Corpse Reviver #2 in Craig Stoltz cocktail blog A Measured Spirit

Corpse Reviver #2

As creator Harry Craddock [him again] said, “Four of these taken in quick succession will unrevive the corpse again.”

  • 1 oz gin
  • 1 oz Cointreau
  • 1 oz Lillet Blanc
  • 1 oz lemon juice

Rinse glass with absinthe, dump out excess. Shake all other ingredients, strain, and plunk a brandied cherry into the well of the glass like a depth charge, and contemplate the possibilities of revival.

Repeat as needed.

 

The Scofflaw: Perfect name. Good drink

The Scofflaw is a magnificent word, a great backstory, and a pretty good drink

The story of the Scofflaw cocktail starts in 1924, with a contest unloosed by a prominent Prohibitionist. He invited the public to coin a word intended to “stab awake the conscience” of people who dared consume alcoholic beverages during America’s Ignoble Experiment. “Scofflaw” was the winner.

Among the 25,000 rejected entries: “sluch-licker”and “alcoloom.”

Scofflaw Cocktail Craig Stoltz cocktail blog
Word up: The Scofflaw Cocktail

You were about to guess: The plan backfired spectacularly. “Scofflaw” was quickly appropriated with pride by the very people it was intended to castigate. It remains a great word today, used to describe anybody who willingly, even cheerfully, violates disagreeable laws or rules.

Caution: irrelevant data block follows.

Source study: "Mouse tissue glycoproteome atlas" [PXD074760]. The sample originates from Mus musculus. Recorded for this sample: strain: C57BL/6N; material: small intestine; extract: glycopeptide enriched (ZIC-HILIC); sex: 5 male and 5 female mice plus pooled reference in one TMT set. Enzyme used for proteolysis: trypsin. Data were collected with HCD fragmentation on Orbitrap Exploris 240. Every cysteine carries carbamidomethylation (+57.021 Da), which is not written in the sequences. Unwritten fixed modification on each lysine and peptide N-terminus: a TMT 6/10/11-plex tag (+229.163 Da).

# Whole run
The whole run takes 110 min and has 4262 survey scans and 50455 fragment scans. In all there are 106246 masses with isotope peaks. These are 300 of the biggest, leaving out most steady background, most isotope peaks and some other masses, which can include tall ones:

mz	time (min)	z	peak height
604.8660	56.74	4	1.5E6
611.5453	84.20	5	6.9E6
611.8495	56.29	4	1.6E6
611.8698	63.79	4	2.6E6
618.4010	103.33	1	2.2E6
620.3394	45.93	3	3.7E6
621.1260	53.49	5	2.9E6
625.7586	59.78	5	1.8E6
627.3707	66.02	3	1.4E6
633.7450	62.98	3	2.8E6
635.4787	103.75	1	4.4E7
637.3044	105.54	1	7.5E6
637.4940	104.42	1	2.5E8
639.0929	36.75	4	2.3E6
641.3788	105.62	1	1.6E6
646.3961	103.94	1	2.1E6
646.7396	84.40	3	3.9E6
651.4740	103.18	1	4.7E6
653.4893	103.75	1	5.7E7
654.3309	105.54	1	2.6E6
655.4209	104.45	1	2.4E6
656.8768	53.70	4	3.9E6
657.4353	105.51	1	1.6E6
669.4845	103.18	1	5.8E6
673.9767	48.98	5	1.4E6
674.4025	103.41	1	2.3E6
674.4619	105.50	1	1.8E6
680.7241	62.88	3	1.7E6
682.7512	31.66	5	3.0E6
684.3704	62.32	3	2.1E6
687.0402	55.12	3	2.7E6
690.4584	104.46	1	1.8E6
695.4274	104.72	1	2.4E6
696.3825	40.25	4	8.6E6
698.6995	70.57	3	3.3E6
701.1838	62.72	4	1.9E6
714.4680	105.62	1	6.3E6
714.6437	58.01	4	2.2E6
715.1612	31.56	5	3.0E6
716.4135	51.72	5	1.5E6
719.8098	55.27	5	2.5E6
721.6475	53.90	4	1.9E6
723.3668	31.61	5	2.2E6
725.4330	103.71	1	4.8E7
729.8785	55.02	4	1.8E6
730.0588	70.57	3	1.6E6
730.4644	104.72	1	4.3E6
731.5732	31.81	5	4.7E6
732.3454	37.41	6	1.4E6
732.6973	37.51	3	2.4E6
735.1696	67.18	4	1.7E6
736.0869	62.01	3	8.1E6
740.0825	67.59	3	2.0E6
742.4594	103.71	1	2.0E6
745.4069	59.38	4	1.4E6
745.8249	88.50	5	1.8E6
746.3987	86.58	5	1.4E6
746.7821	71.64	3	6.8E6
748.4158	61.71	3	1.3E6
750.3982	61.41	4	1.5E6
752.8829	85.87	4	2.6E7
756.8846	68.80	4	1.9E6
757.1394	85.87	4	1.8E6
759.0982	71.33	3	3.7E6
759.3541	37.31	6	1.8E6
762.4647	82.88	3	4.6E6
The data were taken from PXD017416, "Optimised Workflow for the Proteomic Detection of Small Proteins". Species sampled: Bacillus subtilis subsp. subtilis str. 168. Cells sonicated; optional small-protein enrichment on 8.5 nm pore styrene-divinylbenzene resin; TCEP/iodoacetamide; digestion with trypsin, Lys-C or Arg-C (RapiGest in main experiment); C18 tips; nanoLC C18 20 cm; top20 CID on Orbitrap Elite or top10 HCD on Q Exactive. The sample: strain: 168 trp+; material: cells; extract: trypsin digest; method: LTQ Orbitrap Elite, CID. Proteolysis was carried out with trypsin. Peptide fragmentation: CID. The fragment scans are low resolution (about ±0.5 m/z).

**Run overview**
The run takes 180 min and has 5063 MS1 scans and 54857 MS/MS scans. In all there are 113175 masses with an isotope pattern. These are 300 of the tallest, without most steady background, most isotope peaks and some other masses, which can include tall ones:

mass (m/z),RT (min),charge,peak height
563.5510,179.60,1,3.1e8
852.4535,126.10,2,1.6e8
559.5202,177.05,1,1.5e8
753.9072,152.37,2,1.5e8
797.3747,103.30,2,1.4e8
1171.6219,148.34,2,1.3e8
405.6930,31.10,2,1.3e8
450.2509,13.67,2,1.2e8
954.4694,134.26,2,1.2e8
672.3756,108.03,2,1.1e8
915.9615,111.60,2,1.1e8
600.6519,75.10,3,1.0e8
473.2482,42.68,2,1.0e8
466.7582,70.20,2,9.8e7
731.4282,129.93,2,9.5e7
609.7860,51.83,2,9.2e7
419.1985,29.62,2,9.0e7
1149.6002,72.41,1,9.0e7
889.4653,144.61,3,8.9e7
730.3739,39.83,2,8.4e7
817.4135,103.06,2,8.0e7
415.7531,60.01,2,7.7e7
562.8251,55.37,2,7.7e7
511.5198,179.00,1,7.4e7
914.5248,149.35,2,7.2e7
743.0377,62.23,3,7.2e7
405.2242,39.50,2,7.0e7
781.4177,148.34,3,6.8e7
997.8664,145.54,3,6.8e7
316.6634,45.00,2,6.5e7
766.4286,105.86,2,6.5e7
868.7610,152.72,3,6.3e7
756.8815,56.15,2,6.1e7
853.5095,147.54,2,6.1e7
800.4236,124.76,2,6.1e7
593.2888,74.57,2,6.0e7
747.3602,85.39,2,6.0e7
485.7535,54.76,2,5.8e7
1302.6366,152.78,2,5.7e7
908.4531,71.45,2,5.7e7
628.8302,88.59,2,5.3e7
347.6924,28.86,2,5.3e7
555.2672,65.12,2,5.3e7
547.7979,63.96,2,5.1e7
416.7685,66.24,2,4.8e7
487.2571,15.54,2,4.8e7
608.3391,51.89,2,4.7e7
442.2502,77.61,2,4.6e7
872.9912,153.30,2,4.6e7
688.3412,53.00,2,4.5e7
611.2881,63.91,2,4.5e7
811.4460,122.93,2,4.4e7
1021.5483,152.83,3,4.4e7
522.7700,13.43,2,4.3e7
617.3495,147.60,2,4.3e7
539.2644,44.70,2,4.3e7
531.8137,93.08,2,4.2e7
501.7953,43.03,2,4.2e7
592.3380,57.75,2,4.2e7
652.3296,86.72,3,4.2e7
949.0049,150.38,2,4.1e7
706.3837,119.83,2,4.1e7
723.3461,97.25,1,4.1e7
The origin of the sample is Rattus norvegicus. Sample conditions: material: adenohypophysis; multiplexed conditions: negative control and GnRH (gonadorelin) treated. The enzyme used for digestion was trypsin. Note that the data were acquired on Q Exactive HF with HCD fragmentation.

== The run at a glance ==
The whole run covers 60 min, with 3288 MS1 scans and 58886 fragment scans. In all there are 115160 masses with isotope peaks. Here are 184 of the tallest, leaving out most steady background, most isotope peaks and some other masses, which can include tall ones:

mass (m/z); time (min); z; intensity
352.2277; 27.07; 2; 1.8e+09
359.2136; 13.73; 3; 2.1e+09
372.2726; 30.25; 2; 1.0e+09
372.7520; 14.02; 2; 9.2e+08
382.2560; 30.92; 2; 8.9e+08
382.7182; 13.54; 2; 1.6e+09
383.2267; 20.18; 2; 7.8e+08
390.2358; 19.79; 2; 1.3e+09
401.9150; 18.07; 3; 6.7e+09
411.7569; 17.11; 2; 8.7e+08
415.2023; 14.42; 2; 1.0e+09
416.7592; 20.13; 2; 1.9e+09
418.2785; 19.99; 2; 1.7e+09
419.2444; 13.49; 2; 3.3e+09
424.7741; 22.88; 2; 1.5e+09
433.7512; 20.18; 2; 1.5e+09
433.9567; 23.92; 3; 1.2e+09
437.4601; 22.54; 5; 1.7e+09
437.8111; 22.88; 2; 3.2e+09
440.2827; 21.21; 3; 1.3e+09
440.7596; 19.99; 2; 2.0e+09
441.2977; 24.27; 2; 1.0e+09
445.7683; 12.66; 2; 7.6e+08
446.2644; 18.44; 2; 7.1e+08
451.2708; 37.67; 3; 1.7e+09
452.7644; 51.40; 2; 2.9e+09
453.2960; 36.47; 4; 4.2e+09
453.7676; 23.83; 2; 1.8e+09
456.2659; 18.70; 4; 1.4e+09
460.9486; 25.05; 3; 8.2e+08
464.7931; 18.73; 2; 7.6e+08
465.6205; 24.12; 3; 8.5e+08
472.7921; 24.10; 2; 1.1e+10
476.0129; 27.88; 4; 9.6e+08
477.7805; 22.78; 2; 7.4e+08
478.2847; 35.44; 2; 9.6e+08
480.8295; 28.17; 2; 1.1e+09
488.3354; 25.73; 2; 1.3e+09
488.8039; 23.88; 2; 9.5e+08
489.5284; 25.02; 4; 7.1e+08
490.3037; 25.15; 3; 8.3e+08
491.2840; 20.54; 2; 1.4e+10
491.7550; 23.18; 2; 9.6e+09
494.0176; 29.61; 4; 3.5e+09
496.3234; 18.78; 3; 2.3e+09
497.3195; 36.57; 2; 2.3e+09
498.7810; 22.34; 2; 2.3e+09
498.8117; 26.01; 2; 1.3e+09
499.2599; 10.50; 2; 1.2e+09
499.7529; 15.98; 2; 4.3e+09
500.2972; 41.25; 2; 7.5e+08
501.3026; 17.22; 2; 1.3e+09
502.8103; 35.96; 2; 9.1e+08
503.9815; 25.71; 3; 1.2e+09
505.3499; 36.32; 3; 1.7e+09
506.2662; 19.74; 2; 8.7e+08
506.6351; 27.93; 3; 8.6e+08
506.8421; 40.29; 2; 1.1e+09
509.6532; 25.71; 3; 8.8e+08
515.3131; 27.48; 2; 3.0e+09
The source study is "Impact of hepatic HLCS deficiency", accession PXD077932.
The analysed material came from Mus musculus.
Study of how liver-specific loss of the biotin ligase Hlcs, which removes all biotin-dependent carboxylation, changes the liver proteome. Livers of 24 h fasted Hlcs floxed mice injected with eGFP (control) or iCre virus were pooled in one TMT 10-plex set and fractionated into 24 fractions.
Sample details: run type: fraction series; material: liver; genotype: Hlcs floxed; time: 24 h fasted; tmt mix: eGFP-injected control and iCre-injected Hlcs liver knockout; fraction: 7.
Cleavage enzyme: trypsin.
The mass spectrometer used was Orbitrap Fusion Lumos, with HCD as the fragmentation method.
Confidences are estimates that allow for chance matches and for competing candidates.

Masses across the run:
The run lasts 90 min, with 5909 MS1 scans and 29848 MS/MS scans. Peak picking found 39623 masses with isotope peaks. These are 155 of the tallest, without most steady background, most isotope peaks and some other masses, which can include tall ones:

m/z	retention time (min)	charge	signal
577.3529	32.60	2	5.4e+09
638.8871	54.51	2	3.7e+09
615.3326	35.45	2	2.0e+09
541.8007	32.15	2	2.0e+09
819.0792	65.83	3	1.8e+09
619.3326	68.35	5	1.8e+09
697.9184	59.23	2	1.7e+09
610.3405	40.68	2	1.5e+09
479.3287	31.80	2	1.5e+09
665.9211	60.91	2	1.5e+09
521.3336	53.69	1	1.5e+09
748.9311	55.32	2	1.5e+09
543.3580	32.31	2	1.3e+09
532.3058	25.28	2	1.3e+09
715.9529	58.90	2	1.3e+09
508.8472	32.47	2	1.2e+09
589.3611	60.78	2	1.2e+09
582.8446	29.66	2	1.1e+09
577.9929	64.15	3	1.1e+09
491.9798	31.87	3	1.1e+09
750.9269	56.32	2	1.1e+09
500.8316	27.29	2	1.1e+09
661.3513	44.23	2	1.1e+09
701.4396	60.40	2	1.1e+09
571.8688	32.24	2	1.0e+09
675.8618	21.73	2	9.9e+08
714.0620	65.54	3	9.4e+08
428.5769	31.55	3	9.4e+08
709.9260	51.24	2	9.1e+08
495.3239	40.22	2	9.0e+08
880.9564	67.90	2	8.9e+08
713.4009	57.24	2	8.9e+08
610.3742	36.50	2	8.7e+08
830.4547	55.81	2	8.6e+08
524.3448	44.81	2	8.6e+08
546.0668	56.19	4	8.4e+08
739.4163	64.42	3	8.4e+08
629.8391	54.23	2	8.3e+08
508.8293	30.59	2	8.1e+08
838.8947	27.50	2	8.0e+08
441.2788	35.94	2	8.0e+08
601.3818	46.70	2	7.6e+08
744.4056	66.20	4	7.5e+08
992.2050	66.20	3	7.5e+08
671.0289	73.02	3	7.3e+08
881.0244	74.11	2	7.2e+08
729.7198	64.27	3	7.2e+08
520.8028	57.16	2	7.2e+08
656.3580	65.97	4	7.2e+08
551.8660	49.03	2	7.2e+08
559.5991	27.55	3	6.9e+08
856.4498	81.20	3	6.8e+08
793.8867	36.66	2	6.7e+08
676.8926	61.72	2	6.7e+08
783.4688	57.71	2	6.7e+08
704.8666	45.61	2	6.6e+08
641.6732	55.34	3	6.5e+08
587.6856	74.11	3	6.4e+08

Within days of the announcement that “scofflaw” would become the approved word to shame drinkers, an enterprising drinksman at Harry’s New York Bar in Paris created The Scofflaw cocktail to tweak the noses of Americans wallowing in their feckless idiocy of Prohibition.

There are several recipes for the Scofflaw, of course. I prefer the following spirits-forward version, made with rye. Continue reading “The Scofflaw: Perfect name. Good drink”